In doing so, by using this approach, he made Brian Stimpson believable, thereby solidifying the story. Granted, it means that Cleese isn’t outrageously funny (as he is in ‘Fawlty Towers’, for instance), but he serves the picture well. Even when the situation gets desperate for Stimpson, Cleese avoids becoming googly-eyed or moving in his trademark rubbery fashion. For all intents and purposes Brian Stimpson is a real person, with real frailties, having a really bad day. Even though it’s not hilarious, it’s more realistic.
The picture is also filled with superb dialogues: for instance, there’s a school teacher at Stimpson’s school who keeps popping up throughout the film, trying to find Laura, the girl that Stimpson is saddled with on his journey. What’s amazing is that not once does he complete a sentence – somehow, the writers found ways to distract him, make him feel intimidated, lose him in a crowd, or simply cut him off. It’s such a brilliantly-written part, and Stephen Moore does it spectacularly well. Only Michael Palin might have bested him.
However, having said that, due to its subtlety, the dialogue becomes a key issue. In ‘Clockwise’, no one makes jokes or says outrageously silly things: everything that is said is done so relatively soberly – its humour is derived from the contexts in which these lines are delivered. And that can be problematic, because, unless one is attuned to the irony of situations or amused by how unusually out-of-place many of the elements are, then the picture is going to feel flat – there are no silly walks or pratfalls to be seen anywhere.
Ultimately, what the audience is treated to is a road trip that spirals out of control as Stimpson’s plan stops running like clockwork. From the moment that he misses his train (due to a simple misunderstanding), it all devolves into a series of unfortunate events and a minor comedy of errors. Not only does he have to make his way to the conference, which is a long drive away, but he ends up being chased by his spouse (in car filled with senile old ladies), Mr. Jolly (the afore-mentioned teacher), Laura’s parents and the police.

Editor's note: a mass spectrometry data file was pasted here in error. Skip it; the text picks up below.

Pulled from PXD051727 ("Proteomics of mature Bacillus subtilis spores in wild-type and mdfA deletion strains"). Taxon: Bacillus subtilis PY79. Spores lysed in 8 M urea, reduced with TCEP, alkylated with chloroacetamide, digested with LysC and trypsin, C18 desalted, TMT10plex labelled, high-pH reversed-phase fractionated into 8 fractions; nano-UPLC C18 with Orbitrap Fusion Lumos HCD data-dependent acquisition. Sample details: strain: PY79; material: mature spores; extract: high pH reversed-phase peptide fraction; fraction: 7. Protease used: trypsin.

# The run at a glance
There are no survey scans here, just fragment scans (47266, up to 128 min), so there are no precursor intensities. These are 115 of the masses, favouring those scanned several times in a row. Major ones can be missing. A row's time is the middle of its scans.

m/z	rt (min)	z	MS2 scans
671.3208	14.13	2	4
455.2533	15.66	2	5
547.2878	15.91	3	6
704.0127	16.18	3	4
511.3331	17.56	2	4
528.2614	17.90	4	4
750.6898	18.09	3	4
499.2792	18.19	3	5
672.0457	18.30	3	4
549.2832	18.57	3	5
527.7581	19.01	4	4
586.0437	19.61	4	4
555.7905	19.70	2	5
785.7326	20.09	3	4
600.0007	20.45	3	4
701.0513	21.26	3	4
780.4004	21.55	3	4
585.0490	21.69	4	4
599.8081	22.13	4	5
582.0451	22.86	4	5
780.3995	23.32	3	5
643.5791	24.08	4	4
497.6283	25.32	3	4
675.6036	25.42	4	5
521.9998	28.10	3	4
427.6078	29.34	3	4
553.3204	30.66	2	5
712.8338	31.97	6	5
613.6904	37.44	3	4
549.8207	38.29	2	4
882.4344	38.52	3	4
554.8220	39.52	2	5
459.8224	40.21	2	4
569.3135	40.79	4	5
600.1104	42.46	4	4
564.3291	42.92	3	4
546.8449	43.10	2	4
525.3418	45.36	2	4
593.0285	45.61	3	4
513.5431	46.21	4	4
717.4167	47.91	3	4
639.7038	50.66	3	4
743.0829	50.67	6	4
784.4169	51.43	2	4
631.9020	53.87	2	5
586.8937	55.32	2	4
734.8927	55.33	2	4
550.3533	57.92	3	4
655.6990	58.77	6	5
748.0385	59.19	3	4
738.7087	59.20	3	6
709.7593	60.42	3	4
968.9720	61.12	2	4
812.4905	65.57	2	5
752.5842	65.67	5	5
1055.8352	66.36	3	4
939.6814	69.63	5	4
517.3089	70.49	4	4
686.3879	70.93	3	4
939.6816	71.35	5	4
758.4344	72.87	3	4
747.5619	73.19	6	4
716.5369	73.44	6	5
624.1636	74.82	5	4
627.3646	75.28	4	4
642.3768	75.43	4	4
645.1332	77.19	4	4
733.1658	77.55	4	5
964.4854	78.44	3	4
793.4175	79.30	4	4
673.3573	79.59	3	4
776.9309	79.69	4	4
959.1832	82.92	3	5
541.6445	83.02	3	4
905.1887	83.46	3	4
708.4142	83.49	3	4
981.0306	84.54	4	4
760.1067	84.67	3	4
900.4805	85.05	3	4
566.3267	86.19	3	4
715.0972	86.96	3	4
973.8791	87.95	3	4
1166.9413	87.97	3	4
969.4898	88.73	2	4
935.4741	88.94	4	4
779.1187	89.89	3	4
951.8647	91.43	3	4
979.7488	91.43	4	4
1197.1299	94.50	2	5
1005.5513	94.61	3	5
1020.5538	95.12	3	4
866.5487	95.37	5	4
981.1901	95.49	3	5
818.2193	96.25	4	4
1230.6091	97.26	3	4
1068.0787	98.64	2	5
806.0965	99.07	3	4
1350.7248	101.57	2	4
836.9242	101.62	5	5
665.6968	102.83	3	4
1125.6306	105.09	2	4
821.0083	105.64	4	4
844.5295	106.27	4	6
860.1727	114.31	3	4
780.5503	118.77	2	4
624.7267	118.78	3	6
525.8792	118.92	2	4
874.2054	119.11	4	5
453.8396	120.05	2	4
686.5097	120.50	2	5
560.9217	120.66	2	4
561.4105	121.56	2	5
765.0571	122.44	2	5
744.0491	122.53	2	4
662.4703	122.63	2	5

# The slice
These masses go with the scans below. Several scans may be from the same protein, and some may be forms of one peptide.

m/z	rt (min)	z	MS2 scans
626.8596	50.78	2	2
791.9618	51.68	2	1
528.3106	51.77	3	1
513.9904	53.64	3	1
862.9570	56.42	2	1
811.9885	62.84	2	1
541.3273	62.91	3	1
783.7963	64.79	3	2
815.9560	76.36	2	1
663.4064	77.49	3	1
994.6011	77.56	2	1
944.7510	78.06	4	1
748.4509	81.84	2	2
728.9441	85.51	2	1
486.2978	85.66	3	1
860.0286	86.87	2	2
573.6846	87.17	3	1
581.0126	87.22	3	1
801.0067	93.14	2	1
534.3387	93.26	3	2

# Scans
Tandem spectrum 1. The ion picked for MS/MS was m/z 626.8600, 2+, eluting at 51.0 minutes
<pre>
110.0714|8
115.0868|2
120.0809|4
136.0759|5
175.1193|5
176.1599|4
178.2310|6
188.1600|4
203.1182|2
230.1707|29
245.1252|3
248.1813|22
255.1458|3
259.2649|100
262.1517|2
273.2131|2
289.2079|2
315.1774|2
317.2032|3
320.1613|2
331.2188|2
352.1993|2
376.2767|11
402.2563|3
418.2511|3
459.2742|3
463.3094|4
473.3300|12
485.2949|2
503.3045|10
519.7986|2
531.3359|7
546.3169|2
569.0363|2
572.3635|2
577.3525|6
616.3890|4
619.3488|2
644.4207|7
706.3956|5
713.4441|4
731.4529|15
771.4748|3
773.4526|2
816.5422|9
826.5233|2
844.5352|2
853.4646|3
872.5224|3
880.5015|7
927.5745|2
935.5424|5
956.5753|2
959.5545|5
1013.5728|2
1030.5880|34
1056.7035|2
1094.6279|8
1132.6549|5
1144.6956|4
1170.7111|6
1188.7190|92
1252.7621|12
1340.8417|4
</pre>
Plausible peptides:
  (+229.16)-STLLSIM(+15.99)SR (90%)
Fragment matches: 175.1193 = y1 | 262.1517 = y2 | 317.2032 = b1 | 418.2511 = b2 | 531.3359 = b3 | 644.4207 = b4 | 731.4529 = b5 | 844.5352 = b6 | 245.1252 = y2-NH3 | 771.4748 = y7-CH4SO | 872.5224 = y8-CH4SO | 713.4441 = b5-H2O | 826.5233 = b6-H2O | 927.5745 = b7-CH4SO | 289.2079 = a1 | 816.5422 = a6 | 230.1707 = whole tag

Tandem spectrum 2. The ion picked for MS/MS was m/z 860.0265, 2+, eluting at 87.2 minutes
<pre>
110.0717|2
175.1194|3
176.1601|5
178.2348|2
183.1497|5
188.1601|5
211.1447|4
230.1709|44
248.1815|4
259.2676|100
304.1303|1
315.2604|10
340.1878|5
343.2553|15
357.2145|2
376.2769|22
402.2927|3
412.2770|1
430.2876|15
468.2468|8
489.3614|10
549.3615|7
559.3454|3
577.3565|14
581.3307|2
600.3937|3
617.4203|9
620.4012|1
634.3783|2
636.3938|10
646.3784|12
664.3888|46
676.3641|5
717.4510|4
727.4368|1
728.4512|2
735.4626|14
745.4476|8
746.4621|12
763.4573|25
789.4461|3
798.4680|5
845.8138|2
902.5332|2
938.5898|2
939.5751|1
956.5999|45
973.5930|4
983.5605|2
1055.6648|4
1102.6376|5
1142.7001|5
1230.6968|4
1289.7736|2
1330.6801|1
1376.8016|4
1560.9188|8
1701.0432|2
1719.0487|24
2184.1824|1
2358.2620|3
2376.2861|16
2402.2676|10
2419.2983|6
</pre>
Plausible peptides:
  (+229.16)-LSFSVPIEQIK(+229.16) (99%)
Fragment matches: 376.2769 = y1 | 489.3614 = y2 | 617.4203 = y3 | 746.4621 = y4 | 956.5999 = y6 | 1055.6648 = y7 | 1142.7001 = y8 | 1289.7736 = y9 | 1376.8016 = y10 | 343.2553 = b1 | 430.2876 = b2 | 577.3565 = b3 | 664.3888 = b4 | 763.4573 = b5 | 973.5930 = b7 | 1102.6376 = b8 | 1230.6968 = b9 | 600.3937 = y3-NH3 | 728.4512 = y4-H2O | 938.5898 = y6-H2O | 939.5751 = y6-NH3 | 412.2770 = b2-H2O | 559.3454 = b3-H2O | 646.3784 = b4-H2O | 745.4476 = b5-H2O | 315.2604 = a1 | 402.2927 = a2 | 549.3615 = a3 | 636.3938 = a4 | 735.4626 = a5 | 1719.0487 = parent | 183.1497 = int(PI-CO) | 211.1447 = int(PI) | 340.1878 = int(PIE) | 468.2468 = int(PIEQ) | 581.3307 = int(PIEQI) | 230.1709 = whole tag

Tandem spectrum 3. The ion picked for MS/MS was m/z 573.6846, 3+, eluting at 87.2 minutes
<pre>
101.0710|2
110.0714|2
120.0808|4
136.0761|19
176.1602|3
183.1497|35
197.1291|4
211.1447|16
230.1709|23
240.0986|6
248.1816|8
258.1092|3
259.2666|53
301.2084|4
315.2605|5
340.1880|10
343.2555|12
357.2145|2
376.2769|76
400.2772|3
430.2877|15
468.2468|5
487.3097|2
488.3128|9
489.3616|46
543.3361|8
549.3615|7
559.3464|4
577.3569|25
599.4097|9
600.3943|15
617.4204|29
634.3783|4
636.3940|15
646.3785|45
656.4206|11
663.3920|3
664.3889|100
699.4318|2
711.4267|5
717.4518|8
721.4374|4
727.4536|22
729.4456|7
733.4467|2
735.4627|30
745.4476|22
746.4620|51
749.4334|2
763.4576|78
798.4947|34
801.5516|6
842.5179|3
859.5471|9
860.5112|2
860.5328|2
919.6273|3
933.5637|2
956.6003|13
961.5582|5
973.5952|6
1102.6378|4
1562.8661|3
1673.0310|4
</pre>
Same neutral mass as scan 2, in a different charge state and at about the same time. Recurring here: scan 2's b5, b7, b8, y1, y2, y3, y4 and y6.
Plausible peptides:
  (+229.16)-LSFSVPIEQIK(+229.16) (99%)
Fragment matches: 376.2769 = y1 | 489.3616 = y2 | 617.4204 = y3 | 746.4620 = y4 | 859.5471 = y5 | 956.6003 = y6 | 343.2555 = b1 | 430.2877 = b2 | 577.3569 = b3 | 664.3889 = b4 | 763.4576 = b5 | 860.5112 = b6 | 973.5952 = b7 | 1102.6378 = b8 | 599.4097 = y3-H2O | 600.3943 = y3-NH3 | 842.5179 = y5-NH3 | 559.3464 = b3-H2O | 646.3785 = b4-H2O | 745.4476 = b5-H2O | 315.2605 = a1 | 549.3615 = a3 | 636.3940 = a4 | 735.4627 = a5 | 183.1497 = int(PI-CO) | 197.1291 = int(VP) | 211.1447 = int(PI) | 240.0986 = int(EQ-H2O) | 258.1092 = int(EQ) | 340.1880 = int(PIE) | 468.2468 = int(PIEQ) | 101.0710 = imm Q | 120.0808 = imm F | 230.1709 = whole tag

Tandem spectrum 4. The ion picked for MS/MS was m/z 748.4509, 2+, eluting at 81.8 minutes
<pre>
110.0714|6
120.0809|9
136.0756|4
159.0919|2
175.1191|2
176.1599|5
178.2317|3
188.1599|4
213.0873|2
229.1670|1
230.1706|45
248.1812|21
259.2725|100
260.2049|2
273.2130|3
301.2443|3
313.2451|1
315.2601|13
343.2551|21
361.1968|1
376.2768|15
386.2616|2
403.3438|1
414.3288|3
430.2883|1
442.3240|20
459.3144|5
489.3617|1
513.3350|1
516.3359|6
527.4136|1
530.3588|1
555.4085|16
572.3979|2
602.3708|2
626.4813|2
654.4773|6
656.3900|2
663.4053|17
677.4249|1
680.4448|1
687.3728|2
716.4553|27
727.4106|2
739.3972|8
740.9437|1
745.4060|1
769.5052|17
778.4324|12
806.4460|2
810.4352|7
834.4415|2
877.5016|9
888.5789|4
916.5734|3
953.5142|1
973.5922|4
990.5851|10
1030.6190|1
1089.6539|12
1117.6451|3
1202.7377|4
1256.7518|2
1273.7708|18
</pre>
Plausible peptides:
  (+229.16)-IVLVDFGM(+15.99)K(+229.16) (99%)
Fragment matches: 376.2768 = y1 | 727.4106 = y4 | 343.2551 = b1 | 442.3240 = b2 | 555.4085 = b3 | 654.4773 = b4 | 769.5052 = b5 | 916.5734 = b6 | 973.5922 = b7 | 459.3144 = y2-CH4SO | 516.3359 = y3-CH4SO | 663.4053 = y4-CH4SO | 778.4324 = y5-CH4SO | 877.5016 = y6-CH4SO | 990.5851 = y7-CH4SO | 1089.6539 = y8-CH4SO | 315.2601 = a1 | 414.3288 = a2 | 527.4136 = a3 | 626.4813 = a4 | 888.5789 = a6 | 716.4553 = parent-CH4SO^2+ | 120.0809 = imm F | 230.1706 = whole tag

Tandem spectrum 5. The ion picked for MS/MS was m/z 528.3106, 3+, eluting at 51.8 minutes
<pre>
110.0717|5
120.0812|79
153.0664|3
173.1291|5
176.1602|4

I get a real kick out of the sequence when Ms. Stimpson goes to pick up the old ladies for their day out while Mr. Stimpson is trying to find her. This was the perfect example of “timing is everything”, because he was always one step behind her or looking one way while she was passing by on the other side. What was terrific was the skill with which it was executed: there was this long one-take that required precision timing from all involved and it worked beautifully. I would love to know how many attempts they had to make to get that one in the can.
All this to say that ‘Clockwise’, even though it never rattled my ribcage with laughter, is a pretty good motion picture. It is droll to say the least, but it’s a more subtle piece than North American audiences are used to – so it may not be everyone’s cup of tea. It took me a while to get wise about it, and I suspect that this may apply to anyone who is expecting something more outrageously zany than it actually is. But, given the right set of expectations, it’s a crafty little film that’s worth savouring. I finally got it. It was about time.
Date of viewing: January 12, 2013